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January 31, 2022 Editor’s Take

Bordonaro: State-backed public option won’t be the antidote to rising healthcare costs

Photo | CT Mirror The state Capitol.

Will state lawmakers rekindle efforts this legislative session to propose a public health insurance option in Connecticut?

It’s not clear yet, but health insurers are already trying to get in front of the issue.

They helped fund a new study by KNG Health Care Consulting, a health economics and policy consulting group, that concluded a proposal to expand access to a state-administered insurance plan to small businesses, nonprofits and multiemployer groups — introduced to the legislature last year as Senate Bill 842 — would likely force the state to raise taxes on health insurers and residents, increase premiums and possibly increase the number of uninsured people.

Greg Bordonaro

The report — supported by Connecticut’s Health Care Future, a project of the Partnership for America’s Health Care Future, which represents hospitals, health insurers and other private-sector interests — said state revenue from premium taxes and health insurance assessments could fall significantly, by up to $122 million by 2023, if a public health insurance plan was adopted.

Regardless of the report’s findings, state lawmakers should drop their focus on a public health insurance plan — which could create further budget instability — and take a more holistic view on how to rein in healthcare costs.

Taxpayers, of course, would be the backstop if such a plan is launched and can’t cover benefit costs. Connecticut may be enjoying a short-term surplus now, but it lacks longer-term budget stability. It doesn’t need to heighten those risks.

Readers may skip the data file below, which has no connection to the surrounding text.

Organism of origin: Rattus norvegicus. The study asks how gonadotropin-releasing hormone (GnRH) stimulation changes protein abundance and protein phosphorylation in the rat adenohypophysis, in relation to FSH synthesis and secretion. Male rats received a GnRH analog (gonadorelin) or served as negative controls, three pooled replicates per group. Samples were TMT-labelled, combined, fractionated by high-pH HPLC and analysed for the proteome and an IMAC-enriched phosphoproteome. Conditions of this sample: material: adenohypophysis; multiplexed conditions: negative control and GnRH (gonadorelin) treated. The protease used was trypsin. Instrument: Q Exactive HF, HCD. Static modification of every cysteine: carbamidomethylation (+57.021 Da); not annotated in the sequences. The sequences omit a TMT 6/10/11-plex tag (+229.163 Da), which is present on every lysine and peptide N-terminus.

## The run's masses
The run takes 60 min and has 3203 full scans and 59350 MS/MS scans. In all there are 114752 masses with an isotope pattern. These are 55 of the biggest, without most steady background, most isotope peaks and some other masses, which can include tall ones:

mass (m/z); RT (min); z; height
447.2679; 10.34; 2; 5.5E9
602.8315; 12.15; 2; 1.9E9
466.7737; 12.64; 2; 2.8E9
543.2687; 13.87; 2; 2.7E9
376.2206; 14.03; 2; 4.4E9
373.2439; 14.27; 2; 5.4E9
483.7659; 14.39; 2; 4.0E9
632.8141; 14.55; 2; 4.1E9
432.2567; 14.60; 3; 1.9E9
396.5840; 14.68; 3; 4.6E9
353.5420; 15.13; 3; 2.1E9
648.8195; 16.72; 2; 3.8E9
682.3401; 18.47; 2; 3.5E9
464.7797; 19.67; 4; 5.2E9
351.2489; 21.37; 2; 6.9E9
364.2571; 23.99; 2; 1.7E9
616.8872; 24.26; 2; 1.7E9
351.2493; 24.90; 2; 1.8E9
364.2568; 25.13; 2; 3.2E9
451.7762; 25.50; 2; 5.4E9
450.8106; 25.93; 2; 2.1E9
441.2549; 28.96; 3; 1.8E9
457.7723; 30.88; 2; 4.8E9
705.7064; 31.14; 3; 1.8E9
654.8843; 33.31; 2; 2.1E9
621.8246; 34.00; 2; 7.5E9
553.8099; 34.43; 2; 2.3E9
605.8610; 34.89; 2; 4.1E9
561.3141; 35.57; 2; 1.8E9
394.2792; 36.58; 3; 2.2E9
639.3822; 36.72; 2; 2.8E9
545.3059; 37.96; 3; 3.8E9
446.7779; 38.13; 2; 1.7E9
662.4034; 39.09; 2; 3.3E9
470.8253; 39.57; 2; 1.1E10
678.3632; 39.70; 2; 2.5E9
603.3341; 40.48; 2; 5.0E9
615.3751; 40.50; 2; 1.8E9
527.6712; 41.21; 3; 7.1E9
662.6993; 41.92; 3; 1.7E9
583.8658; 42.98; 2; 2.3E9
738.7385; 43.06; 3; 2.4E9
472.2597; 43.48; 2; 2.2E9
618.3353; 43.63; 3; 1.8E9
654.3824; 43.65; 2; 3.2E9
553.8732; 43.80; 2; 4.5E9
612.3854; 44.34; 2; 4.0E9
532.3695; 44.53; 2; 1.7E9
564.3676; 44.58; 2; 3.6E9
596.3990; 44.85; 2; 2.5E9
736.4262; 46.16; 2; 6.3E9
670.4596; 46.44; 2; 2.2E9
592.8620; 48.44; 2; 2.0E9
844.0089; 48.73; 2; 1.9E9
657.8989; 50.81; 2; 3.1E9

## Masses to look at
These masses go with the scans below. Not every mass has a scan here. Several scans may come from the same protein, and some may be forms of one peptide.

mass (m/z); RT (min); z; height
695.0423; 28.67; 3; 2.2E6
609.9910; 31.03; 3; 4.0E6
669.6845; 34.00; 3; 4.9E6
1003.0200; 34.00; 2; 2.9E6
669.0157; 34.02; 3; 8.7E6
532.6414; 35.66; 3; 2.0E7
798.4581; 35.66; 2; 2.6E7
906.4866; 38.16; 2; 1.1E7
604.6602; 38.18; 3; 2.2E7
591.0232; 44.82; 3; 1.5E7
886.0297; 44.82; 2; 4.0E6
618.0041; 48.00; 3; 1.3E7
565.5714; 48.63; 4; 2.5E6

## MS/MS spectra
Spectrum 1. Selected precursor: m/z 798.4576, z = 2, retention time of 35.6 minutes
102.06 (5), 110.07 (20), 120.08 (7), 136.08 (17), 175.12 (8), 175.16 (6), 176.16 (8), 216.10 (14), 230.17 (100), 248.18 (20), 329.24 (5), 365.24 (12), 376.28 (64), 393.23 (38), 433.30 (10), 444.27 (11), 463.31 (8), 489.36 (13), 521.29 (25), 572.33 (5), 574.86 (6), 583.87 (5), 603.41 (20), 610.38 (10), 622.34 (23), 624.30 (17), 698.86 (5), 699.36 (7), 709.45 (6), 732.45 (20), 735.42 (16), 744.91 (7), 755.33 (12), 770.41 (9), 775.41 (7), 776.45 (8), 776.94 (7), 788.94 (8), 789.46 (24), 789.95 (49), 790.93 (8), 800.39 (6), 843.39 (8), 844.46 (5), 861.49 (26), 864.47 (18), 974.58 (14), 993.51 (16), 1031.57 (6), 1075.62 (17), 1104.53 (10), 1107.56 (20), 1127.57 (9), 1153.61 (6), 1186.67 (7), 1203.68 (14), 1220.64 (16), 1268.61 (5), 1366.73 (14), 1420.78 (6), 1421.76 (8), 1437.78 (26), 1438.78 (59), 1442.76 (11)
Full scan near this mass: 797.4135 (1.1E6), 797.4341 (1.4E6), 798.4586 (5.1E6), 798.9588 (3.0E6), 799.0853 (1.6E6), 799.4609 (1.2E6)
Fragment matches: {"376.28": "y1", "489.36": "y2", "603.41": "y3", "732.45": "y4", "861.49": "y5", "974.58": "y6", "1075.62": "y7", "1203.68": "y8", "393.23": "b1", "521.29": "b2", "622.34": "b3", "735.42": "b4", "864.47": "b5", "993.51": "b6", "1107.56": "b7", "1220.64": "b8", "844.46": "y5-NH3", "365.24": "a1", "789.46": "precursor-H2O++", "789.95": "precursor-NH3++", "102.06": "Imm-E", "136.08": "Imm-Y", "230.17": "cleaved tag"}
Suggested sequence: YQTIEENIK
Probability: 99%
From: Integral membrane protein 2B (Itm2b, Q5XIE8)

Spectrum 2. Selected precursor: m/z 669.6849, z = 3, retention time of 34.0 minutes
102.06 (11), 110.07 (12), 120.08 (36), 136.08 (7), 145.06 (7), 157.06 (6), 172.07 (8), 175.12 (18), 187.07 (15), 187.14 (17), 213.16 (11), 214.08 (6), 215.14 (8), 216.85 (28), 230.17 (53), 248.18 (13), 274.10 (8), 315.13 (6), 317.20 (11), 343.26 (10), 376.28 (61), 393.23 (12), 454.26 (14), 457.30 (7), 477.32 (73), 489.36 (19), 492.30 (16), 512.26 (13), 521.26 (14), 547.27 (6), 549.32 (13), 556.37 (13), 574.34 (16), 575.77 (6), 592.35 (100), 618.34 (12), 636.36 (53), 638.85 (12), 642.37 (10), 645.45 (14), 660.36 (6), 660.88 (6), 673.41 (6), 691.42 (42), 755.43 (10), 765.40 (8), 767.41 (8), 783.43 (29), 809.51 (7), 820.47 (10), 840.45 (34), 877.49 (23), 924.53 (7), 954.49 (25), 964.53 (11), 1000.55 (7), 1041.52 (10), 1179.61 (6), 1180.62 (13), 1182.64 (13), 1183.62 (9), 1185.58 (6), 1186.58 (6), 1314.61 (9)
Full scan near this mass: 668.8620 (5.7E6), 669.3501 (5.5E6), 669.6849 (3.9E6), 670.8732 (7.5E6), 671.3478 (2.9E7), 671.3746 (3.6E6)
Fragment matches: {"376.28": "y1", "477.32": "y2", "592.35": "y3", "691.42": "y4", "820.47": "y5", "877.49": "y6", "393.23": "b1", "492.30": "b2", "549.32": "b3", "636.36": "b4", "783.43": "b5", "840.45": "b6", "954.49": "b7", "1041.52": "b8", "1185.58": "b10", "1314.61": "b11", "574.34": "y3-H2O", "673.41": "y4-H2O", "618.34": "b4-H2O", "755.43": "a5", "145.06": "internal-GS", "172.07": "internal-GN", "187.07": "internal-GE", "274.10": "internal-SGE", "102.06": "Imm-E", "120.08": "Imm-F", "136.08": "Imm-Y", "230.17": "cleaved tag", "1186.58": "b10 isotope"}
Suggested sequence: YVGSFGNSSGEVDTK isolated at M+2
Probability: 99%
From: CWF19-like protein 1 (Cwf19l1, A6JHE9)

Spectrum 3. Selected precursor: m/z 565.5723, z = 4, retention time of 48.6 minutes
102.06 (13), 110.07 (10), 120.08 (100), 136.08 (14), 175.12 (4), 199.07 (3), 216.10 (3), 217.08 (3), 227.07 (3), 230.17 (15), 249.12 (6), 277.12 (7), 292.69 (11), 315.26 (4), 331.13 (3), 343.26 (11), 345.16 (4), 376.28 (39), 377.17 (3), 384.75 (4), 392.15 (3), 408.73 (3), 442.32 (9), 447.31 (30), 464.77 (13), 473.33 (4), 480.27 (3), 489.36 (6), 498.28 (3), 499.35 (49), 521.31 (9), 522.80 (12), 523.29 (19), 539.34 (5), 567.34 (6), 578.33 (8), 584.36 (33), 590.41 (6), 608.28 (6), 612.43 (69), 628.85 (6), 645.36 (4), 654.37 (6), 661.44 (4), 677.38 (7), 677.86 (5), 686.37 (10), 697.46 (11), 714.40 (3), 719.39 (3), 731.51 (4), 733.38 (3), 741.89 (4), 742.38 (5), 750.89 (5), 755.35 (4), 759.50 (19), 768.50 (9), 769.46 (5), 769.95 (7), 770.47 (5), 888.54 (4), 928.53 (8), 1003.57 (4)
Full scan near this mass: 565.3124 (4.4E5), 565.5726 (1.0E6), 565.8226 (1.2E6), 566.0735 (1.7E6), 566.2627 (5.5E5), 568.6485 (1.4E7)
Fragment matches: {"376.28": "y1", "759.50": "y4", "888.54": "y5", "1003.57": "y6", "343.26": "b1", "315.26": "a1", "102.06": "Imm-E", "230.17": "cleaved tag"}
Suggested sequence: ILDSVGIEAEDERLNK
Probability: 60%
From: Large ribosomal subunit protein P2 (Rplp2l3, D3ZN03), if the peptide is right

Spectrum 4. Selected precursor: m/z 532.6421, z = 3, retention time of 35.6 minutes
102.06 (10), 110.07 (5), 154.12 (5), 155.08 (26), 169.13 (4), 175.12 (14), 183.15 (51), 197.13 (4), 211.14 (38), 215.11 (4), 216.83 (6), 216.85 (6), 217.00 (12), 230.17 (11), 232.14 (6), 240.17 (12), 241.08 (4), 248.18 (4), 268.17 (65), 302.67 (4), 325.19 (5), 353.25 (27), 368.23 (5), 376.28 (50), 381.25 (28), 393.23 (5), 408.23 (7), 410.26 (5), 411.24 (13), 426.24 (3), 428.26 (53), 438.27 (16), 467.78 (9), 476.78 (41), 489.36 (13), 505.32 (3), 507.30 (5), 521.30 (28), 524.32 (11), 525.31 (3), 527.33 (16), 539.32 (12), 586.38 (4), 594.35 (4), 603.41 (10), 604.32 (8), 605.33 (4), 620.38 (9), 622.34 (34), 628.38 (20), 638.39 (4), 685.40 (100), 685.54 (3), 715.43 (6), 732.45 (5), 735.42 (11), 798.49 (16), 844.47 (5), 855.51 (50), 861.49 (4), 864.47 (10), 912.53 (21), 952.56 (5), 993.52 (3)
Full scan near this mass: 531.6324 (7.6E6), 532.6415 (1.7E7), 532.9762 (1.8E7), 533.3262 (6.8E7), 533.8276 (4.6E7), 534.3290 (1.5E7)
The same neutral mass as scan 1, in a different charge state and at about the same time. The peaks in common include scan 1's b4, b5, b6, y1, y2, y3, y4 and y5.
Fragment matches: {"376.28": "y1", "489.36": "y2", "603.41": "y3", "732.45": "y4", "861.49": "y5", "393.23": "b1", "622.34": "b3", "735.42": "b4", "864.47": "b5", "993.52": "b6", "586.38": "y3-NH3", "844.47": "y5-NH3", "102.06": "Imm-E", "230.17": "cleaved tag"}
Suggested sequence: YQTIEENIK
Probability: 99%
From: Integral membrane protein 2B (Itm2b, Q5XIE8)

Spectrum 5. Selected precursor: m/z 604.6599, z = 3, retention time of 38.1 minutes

Questions have already been raised about the solvency of the state-run healthcare plan for municipal employees — known as the Partnership Plan — that public option proponents want to expand access to.

And there isn’t enough evidence that a public option can deliver on its promise of providing affordable, lower-cost coverage without major government subsidies.

A few states in recent years — Washington, Colorado and Nevada — have adopted their own versions of public options. At the very least, Connecticut ought to wait and see how those programs unfold before moving in a similar direction.

Of course, Connecticut also risks losing high-paying insurance jobs. Insurers, which have strong influence at the state Capitol, have lobbied strongly against public option legislation in the past, even making indirect threats to relocate jobs elsewhere.

Beyond those concerns, the bigger issue is that a public option fails to meaningfully address the rising cost of care.

Health insurers often take the brunt of political and media criticism when it comes to rising healthcare costs. But in reality, they can’t fully control those costs.

Healthcare providers — including hospitals, physician groups and others — are on the front lines administering care and drugs to patients, and the industry has seen serious consolidation over the past decade, which many economists agree has increased the cost of care.

In Connecticut alone, there have been more than 15 hospital mergers since 2009, and that’s not including dozens of smaller physician practice acquisitions, many of which evade state oversight.

Connecticut policymakers have not given the impact of these deals a serious enough look.

And I haven’t touched on pharmaceutical drug prices and Americans’ own health. We are an increasingly unhealthy nation that also wants the best care backed by the best drugs and medical technology. That’s all costly.

U.S. healthcare spending grew 9.7% in 2020, reaching $4.1 trillion, or $12,530 per person, according to the Centers for Medicare & Medicaid Services. Total healthcare spending accounts for 19.7% of the nation’s Gross Domestic Product.

The pandemic has underscored the critical need for an affordable and accessible healthcare system. Many would agree we don’t have that. All parties to the system are to blame; they’re also part of the solution.

But a standalone state-run public option won’t significantly move the needle, and it could bring more risks than rewards.

This is a much more complicated issue that requires a holistic look at the true cost drivers in the system.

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